Reid's summer fundraising taps Democrats and Republicans
By Sarah Lovenheim
Third-quarter FEC filings illustrate the importance that Democrats -- and a few Republicans -- are placing on Majority Leader Harry Reid's (D) 2010 reelection campaign. Reid, in his fourth term in Congress, could face a tough race due to Nevada's struggling economy and doubts about the economic stimulus he helped push through Congress.
A Mason-Dixon poll at the end of summer showed Reid trailing two Republican contestants -- former University of Nevada at Las Vegas basketball player Danny Tarkanian and Nevada Republican Party Chairwoman Sue Lowden -- by at least five percent, according to the Las Vegas Review-Journal.
In the second quarter of fundraising, Reid brought in about $3.3 million. This quarter, he raised about $2 million -- roughly the same amount that he raised in the first quarter of 2009. Although Reid's total last quarter didn't trump those of the past, the only contestant to report more than $1 million in the quarter was Republican candidate John Chachas, who is "barely registering with potential voters" and heavily invested personal funds, according to the Las Vegas Review-Journal.
Even so, Democrats are paying attention to the race, as indicated by Vice President Biden's visit to Reno over the weekend. At a $2,400 per plate dinner, Biden sought to assure potential voters of Reid's dedication to the state's economy. "This guy's got guts. It takes some nerve to do what we have to do to revive the economy. ... Try having your state serviced when you don't have a senior senator like Harry," he said.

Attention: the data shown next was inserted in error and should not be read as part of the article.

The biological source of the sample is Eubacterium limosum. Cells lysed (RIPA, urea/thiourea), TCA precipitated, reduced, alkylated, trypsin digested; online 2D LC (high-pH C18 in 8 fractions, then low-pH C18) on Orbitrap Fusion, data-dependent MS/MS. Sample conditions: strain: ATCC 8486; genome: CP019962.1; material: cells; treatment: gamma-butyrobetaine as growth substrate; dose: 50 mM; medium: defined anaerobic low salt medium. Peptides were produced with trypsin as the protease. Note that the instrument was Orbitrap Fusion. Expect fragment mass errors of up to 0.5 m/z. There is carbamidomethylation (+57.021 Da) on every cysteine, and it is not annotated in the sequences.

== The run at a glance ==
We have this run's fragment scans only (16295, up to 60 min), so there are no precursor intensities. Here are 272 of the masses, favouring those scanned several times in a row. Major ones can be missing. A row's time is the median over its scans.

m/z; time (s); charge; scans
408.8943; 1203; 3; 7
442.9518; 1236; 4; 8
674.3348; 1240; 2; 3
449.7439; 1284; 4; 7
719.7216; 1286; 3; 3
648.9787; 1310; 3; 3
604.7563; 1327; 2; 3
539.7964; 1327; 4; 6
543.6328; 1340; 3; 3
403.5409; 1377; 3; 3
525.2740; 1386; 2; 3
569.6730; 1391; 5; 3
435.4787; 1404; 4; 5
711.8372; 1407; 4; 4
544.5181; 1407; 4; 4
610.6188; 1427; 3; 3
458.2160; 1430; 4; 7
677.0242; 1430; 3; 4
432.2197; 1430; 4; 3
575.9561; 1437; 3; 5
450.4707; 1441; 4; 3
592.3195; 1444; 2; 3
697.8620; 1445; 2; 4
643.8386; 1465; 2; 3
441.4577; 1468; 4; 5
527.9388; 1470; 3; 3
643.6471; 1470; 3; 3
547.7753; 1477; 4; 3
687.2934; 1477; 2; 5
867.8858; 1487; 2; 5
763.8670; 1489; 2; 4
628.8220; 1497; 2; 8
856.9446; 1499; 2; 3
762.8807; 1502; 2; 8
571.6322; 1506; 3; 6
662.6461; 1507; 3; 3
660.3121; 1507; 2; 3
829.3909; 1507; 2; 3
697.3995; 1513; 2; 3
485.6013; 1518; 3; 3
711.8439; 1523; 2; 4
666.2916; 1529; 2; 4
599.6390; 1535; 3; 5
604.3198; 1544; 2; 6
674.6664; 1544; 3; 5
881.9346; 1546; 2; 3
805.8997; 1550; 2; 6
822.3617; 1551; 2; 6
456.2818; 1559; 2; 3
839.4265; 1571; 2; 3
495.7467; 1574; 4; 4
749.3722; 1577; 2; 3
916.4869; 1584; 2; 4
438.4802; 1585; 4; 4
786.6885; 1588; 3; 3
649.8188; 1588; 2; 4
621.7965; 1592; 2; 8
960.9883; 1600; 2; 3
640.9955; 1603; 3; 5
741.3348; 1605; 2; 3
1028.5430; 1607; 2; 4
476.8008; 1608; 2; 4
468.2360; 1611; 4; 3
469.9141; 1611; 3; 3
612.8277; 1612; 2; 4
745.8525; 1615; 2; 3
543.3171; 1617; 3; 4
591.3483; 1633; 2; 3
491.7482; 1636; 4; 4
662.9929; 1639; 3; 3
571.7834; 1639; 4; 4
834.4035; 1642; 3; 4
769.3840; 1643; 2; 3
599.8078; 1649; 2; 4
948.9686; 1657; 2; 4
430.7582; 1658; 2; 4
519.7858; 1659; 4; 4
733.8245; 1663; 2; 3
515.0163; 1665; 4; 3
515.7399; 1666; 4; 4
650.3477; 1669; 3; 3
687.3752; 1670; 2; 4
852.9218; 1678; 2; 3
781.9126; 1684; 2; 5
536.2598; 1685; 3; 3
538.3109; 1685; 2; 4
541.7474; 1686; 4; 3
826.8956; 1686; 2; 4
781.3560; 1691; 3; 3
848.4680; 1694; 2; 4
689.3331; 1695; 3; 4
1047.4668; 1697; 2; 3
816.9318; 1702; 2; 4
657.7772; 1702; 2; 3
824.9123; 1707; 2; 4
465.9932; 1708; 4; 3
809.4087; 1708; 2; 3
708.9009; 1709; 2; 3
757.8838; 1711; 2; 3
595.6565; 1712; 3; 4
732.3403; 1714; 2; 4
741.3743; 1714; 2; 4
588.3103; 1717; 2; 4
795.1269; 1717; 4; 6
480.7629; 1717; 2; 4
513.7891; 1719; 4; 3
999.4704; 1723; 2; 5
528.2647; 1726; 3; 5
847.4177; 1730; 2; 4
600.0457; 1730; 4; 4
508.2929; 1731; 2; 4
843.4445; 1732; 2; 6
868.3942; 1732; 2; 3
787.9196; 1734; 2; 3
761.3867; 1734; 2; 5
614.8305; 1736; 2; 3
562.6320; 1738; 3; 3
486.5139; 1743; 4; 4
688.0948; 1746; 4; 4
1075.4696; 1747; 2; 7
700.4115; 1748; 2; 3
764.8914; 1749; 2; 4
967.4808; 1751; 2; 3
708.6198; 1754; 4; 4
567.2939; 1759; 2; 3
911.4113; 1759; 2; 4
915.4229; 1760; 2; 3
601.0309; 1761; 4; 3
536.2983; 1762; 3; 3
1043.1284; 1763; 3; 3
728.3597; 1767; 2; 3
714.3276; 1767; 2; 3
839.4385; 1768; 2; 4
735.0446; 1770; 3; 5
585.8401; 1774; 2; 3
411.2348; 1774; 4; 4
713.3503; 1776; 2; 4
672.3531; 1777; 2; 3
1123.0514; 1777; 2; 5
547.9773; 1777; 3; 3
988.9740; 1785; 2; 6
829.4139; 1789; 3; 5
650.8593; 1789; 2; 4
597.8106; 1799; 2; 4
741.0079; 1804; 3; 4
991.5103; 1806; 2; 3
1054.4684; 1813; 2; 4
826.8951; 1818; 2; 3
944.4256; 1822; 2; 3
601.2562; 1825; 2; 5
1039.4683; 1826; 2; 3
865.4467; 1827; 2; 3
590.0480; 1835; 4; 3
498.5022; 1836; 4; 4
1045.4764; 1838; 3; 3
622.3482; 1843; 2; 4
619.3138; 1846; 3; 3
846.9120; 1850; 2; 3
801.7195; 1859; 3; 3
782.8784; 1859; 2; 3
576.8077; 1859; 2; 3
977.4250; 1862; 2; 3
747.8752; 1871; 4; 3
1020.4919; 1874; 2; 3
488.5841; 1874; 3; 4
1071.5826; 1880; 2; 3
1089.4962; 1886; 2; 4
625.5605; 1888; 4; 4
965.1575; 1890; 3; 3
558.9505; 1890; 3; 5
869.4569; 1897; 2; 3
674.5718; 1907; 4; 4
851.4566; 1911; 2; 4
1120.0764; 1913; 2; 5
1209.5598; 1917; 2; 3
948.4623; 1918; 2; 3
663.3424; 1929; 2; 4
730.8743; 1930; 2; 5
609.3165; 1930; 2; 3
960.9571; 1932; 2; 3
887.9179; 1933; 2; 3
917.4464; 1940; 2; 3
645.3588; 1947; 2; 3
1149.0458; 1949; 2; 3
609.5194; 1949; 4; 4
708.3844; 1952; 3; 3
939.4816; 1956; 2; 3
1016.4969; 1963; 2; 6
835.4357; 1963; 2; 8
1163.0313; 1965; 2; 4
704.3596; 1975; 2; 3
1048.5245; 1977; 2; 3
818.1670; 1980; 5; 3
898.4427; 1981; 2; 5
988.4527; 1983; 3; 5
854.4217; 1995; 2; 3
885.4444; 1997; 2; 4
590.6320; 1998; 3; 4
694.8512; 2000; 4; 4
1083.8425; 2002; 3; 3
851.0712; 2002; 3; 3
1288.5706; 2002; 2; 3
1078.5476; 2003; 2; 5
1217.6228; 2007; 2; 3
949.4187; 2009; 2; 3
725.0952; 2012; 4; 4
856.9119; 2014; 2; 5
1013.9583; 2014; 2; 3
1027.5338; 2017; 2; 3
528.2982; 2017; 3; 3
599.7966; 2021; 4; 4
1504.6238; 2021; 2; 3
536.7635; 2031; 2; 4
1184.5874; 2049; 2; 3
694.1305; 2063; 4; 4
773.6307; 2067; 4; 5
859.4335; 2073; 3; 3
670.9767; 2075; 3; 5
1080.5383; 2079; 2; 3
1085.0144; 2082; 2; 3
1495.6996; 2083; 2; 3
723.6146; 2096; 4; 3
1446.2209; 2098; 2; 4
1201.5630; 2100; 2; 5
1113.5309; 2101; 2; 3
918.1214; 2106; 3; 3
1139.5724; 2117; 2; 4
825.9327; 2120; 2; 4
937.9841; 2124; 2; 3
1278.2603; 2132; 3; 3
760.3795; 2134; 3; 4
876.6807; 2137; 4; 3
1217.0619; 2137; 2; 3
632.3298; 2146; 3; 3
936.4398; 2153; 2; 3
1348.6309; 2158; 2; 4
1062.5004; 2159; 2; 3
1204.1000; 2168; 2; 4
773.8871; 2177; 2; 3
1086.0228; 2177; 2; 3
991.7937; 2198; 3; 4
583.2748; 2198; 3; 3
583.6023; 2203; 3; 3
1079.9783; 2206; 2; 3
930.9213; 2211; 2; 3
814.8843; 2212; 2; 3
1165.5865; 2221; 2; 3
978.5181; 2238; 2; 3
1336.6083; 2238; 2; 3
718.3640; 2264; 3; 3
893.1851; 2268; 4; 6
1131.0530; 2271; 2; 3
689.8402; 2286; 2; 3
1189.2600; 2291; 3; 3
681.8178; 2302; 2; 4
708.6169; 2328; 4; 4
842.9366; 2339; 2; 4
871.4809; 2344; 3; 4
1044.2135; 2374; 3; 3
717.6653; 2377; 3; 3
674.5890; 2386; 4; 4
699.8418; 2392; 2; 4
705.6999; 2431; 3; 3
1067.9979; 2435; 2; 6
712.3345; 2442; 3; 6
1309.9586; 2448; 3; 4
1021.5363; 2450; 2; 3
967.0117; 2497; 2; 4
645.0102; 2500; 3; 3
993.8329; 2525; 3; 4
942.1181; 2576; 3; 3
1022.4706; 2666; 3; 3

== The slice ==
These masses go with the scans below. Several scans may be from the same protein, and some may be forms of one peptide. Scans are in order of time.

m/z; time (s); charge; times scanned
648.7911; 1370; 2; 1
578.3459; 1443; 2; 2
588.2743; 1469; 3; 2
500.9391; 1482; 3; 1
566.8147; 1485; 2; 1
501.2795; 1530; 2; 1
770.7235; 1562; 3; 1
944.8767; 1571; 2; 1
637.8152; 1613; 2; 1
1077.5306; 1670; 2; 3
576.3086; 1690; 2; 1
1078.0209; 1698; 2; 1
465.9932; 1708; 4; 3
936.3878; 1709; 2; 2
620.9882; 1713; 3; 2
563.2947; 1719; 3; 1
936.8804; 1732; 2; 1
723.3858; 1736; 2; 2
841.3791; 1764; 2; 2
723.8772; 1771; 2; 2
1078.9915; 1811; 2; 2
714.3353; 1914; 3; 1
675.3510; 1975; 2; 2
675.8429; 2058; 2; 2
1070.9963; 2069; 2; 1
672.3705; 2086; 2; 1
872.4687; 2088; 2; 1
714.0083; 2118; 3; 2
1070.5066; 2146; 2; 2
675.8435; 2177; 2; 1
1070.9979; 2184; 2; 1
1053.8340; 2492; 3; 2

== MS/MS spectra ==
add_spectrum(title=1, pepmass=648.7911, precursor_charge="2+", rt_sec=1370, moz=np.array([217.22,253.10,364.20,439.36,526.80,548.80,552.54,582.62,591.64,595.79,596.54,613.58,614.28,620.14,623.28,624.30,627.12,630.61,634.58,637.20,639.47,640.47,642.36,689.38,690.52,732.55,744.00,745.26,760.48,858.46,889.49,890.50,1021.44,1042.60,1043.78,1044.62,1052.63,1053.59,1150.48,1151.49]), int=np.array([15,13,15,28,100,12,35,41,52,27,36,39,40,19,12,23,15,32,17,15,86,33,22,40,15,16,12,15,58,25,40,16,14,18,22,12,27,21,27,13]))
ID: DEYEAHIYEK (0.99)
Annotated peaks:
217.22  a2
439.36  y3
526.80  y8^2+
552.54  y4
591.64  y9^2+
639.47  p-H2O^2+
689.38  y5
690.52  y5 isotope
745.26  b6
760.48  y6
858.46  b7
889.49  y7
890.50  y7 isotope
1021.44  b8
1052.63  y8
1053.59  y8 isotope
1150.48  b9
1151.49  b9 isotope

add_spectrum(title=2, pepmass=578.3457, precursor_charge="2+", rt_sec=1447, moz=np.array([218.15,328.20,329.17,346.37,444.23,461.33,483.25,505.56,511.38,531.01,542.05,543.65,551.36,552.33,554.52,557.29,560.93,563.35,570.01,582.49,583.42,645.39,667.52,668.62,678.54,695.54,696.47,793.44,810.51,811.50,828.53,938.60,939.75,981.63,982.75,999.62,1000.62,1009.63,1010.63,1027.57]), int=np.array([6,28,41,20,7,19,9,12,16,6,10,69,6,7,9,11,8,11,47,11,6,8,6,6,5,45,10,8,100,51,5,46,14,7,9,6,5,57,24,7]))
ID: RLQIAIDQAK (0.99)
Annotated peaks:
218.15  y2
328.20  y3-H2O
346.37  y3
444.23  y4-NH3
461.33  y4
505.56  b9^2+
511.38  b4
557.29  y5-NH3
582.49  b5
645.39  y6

And, judging from Reid's latest campaign finance report, his Senate colleagues are contributing to that reelection effort as well. About $100,000 of the approximate $600,000 that Reid reported from PACs in the third quarter came from 18 colleagues. House Majority Leader Steny Hoyer's (D-Md.) PAC, for instance, gave Reid $5,000. Other donations came from individuals, such as Sen. Jeff Bingaman, (D-N.M.) who gave $2,400 out of pocket.
The Senate majority leader even reaped some funds from Republicans. Former Republican National Committee Chairman Frank Fahrenkopf Jr. -- a Nevadan -- gave money, as did Sen. John Ensign's (R-Nev.) parents, Mike and Sharon Ensign. The Ensigns each gave $4,800 to Reid's campaign. According to CQ, Reid and Ensign "have an unofficial non-aggression pact" despite their different party labels. For instance, Reid "has remained silent on his colleague's admission over the summer that he had carried on an affair with Cynthia Hampton," she said.
Despite Reid's show of bipartisan support, Chachas insists that he can make an argument for victory that the incumbent cannot. His experience as an investment banker, he says, gives him a unique perspective on the nation's financial crisis, he told the Las Vegas Review-Journal. "The discussion of how you fix the Nevada economy is how you fix the national economy."
And if polls are any indicator of a race's health, Tarkanian could reap some more cash next quarter. He ended the third quarter with $204,524 cash on hand and reported $271,332 in fundraising, but he didn't register as a candidate until mid-August (the quarter began July 1). There is no campaign finance report for the other top Republican challenger in the polls, Susan Lowden.
At least fiscally, no candidate is competing with Reid. Reid started the quarter with
$3,316,354 $7.3 million cash on hand and ended it with about $8.7 million. The only Senate candidates around the country who reported similar cash amounts were Sen. Arlen Specter (D-Pa.), who also reported about $8.7 million, and Sen. Evan Bayh (D-Ind.), who reported more than $12 million on-hand.
October 20, 2009; 7:09 PM ET
Categories: 2010 Campaign , Fundraising Circuit , Senate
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